Medial Branch Block
(Facet Injection) in New Jersey
This diagnostic and therapeutic procedure is performed to identify painful facet joints. The facet joints are the joints between the vertebrae in the spine that allow the spine to bend, flex and twist.
What to Expect from a Medial Branch Block
In preparation for the procedure, the patient will be positioned on the stomach. The physician will inject a local anesthetic to numb the skin and tissue around the facet.
Using a Fluoroscope for a Medial Branch Block
Once this tissue is numb, the physician inserts a needle into the skin. The needle is carefully guided down to the facet joint. The physician injects a contrast solution through this needle. The contrast solution helps the physician see the area on a camera called a fluoroscope. The fluoroscope provides live x-ray images. The physician uses the fluoroscope to confirm the location of the needle’s tip.Once the physician has confirmed that the needle is positioned correctly, the physician attaches a syringe containing an anesthetic medication. This medication is injected around small nerves called the medial branch nerves. These carry signals to and from the facet joints. The anesthetic will temporarily block sensation in these nerves.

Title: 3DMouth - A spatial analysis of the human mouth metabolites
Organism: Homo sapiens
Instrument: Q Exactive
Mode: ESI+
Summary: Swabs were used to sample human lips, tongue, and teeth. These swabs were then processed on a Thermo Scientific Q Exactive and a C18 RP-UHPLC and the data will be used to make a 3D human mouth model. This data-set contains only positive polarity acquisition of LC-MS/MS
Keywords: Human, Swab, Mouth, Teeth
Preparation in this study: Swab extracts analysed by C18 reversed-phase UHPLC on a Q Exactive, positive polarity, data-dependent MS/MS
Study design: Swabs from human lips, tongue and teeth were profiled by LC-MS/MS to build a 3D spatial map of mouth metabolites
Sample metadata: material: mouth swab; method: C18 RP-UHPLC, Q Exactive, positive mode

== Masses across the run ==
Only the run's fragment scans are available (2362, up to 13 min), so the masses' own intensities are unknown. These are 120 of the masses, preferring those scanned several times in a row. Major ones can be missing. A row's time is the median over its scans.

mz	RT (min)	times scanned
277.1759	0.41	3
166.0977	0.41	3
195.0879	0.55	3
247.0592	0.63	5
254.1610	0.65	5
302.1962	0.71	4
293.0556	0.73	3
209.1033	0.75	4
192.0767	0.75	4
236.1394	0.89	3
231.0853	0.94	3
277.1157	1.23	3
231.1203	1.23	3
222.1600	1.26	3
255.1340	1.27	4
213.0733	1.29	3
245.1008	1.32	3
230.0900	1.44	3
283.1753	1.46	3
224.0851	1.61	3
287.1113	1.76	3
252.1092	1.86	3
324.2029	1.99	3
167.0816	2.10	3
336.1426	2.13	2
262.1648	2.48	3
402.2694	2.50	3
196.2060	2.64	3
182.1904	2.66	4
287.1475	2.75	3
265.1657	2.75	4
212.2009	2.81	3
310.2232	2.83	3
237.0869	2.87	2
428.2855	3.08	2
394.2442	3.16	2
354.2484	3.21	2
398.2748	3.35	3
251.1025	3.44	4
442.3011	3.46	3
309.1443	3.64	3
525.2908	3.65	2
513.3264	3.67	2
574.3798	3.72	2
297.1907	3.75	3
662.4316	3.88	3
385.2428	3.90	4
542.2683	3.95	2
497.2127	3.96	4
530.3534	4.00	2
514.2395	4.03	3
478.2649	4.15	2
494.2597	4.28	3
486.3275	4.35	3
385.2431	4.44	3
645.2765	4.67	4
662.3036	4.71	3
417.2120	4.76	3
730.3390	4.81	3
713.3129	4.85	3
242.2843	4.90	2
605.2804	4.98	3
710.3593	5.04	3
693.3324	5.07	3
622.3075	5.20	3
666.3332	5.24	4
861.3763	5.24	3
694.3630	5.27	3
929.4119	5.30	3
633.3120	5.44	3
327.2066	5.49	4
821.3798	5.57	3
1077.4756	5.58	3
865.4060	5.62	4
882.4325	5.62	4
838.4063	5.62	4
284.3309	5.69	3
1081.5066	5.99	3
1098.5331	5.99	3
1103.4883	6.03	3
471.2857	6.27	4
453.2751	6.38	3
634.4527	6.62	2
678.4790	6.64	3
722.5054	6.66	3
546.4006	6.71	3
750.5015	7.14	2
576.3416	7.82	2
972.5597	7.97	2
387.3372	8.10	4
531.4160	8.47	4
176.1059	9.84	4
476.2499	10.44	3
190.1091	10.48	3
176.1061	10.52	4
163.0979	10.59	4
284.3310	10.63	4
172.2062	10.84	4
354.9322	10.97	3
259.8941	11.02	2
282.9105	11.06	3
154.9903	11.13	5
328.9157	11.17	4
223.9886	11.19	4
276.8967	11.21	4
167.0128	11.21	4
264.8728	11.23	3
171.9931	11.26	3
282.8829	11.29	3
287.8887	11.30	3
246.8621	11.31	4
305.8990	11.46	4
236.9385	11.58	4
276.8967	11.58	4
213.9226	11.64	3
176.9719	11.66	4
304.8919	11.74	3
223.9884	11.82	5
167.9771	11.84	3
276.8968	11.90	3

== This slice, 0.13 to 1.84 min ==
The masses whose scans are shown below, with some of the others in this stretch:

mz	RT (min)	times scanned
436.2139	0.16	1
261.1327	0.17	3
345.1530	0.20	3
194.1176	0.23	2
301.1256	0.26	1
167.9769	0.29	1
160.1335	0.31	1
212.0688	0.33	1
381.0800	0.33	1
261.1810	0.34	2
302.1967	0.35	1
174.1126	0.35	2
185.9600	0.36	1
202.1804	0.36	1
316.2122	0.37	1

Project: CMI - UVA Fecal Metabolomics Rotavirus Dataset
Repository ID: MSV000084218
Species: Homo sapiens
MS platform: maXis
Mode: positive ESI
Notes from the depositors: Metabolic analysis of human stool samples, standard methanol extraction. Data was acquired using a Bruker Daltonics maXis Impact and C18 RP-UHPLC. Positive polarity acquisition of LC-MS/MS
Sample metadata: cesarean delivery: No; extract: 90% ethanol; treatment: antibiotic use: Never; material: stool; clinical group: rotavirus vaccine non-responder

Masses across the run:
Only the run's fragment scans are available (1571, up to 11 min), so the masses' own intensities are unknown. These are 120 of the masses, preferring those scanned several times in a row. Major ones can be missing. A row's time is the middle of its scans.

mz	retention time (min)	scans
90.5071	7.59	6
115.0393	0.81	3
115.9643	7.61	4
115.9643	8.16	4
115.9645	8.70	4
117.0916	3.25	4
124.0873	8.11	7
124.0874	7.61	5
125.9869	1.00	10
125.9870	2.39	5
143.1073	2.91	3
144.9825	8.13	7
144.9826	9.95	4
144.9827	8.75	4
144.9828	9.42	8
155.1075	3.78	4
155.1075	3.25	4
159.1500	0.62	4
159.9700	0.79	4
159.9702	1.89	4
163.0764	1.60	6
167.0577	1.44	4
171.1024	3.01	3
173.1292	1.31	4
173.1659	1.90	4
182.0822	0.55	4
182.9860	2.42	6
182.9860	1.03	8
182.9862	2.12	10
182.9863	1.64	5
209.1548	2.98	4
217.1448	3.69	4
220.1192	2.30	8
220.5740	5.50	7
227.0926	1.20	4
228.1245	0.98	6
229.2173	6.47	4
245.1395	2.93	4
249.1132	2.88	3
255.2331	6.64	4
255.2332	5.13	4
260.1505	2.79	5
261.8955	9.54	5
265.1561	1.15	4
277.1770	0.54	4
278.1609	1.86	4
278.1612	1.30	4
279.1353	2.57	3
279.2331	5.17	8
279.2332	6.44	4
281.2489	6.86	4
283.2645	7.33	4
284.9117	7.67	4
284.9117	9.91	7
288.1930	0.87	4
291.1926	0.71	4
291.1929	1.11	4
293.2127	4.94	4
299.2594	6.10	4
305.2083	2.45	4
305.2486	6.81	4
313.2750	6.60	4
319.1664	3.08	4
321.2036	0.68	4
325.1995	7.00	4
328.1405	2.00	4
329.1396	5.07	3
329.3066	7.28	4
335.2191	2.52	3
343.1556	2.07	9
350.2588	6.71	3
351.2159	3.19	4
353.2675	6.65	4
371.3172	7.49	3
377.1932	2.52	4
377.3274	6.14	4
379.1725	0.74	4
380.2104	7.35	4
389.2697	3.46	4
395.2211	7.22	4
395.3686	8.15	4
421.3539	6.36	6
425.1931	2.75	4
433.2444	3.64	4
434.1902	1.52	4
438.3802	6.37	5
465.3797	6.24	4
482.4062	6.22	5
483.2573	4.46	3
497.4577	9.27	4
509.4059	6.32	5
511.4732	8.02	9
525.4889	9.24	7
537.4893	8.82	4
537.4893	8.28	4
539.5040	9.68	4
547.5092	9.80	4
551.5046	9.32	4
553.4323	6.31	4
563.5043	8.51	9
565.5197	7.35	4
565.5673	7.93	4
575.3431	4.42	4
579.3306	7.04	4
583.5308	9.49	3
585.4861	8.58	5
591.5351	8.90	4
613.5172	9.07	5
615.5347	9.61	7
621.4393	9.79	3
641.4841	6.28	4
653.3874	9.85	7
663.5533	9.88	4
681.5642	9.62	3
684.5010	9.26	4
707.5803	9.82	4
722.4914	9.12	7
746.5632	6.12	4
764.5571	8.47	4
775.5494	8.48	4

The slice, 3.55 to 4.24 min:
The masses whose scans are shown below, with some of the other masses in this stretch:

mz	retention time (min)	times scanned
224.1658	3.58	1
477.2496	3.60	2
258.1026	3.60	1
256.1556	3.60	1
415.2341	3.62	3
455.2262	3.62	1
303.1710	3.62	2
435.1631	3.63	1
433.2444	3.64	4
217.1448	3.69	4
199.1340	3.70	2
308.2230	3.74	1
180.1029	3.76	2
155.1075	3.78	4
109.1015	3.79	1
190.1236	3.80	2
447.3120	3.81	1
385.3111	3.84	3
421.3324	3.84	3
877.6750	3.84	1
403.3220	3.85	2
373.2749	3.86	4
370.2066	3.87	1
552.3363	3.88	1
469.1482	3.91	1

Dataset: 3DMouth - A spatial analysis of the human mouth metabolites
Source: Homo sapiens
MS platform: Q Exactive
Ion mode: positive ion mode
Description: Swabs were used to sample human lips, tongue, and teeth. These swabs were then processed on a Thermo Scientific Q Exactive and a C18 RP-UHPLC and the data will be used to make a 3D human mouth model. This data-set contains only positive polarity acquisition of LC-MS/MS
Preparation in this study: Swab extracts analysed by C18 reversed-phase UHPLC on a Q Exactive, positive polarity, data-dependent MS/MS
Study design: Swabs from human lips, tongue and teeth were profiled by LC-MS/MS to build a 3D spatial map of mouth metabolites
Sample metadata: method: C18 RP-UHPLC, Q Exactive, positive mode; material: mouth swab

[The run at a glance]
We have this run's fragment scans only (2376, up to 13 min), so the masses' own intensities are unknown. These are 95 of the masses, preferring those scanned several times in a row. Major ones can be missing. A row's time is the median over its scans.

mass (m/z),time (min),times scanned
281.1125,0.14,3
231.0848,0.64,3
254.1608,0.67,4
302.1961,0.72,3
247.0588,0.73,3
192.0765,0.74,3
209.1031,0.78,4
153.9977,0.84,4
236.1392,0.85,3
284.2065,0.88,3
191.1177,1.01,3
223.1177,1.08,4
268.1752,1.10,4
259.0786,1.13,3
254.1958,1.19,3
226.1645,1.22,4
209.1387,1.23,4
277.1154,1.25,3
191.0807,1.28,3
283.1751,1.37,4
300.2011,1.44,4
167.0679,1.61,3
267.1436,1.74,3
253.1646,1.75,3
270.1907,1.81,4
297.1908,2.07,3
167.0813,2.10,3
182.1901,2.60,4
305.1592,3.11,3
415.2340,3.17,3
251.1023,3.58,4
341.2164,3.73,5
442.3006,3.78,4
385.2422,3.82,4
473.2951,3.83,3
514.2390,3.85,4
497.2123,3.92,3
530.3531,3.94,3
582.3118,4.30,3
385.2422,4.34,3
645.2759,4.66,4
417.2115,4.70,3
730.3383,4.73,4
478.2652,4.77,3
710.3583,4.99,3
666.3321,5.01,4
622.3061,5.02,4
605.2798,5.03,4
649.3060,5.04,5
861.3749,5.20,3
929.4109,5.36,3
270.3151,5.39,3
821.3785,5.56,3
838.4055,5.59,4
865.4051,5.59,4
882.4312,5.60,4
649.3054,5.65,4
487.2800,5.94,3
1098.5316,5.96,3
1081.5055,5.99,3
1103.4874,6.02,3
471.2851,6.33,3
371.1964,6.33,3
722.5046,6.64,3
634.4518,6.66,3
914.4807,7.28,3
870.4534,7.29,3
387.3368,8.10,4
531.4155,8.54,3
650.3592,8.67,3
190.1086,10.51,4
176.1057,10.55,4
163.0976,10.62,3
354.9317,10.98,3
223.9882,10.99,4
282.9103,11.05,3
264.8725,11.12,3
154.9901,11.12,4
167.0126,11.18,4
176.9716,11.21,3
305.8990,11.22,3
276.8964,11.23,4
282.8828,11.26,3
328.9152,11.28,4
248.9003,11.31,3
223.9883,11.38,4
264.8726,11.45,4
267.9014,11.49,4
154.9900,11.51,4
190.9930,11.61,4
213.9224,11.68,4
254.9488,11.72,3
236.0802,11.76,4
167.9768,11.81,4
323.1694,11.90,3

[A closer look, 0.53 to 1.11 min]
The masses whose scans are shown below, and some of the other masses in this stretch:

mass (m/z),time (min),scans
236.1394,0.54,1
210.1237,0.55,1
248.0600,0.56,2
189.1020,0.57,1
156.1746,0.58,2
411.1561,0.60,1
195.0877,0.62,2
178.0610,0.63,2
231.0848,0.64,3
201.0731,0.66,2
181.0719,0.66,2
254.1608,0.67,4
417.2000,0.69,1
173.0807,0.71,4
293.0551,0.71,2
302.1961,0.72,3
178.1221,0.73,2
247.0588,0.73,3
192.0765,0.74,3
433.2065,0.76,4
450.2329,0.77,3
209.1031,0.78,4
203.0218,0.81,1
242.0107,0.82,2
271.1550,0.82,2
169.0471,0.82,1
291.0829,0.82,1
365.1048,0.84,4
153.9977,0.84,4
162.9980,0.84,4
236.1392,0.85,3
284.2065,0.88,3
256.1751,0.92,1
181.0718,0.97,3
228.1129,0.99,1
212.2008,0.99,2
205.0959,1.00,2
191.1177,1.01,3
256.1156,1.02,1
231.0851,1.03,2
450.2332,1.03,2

Procedure after a Medial Branch Injection
If the temporary injection relieves the patient’s pain, the physician may inject a more long-lasting anesthetic. If the temporary injection does not relieve the pain, the physician may test nearby facet joints to identify the correct one.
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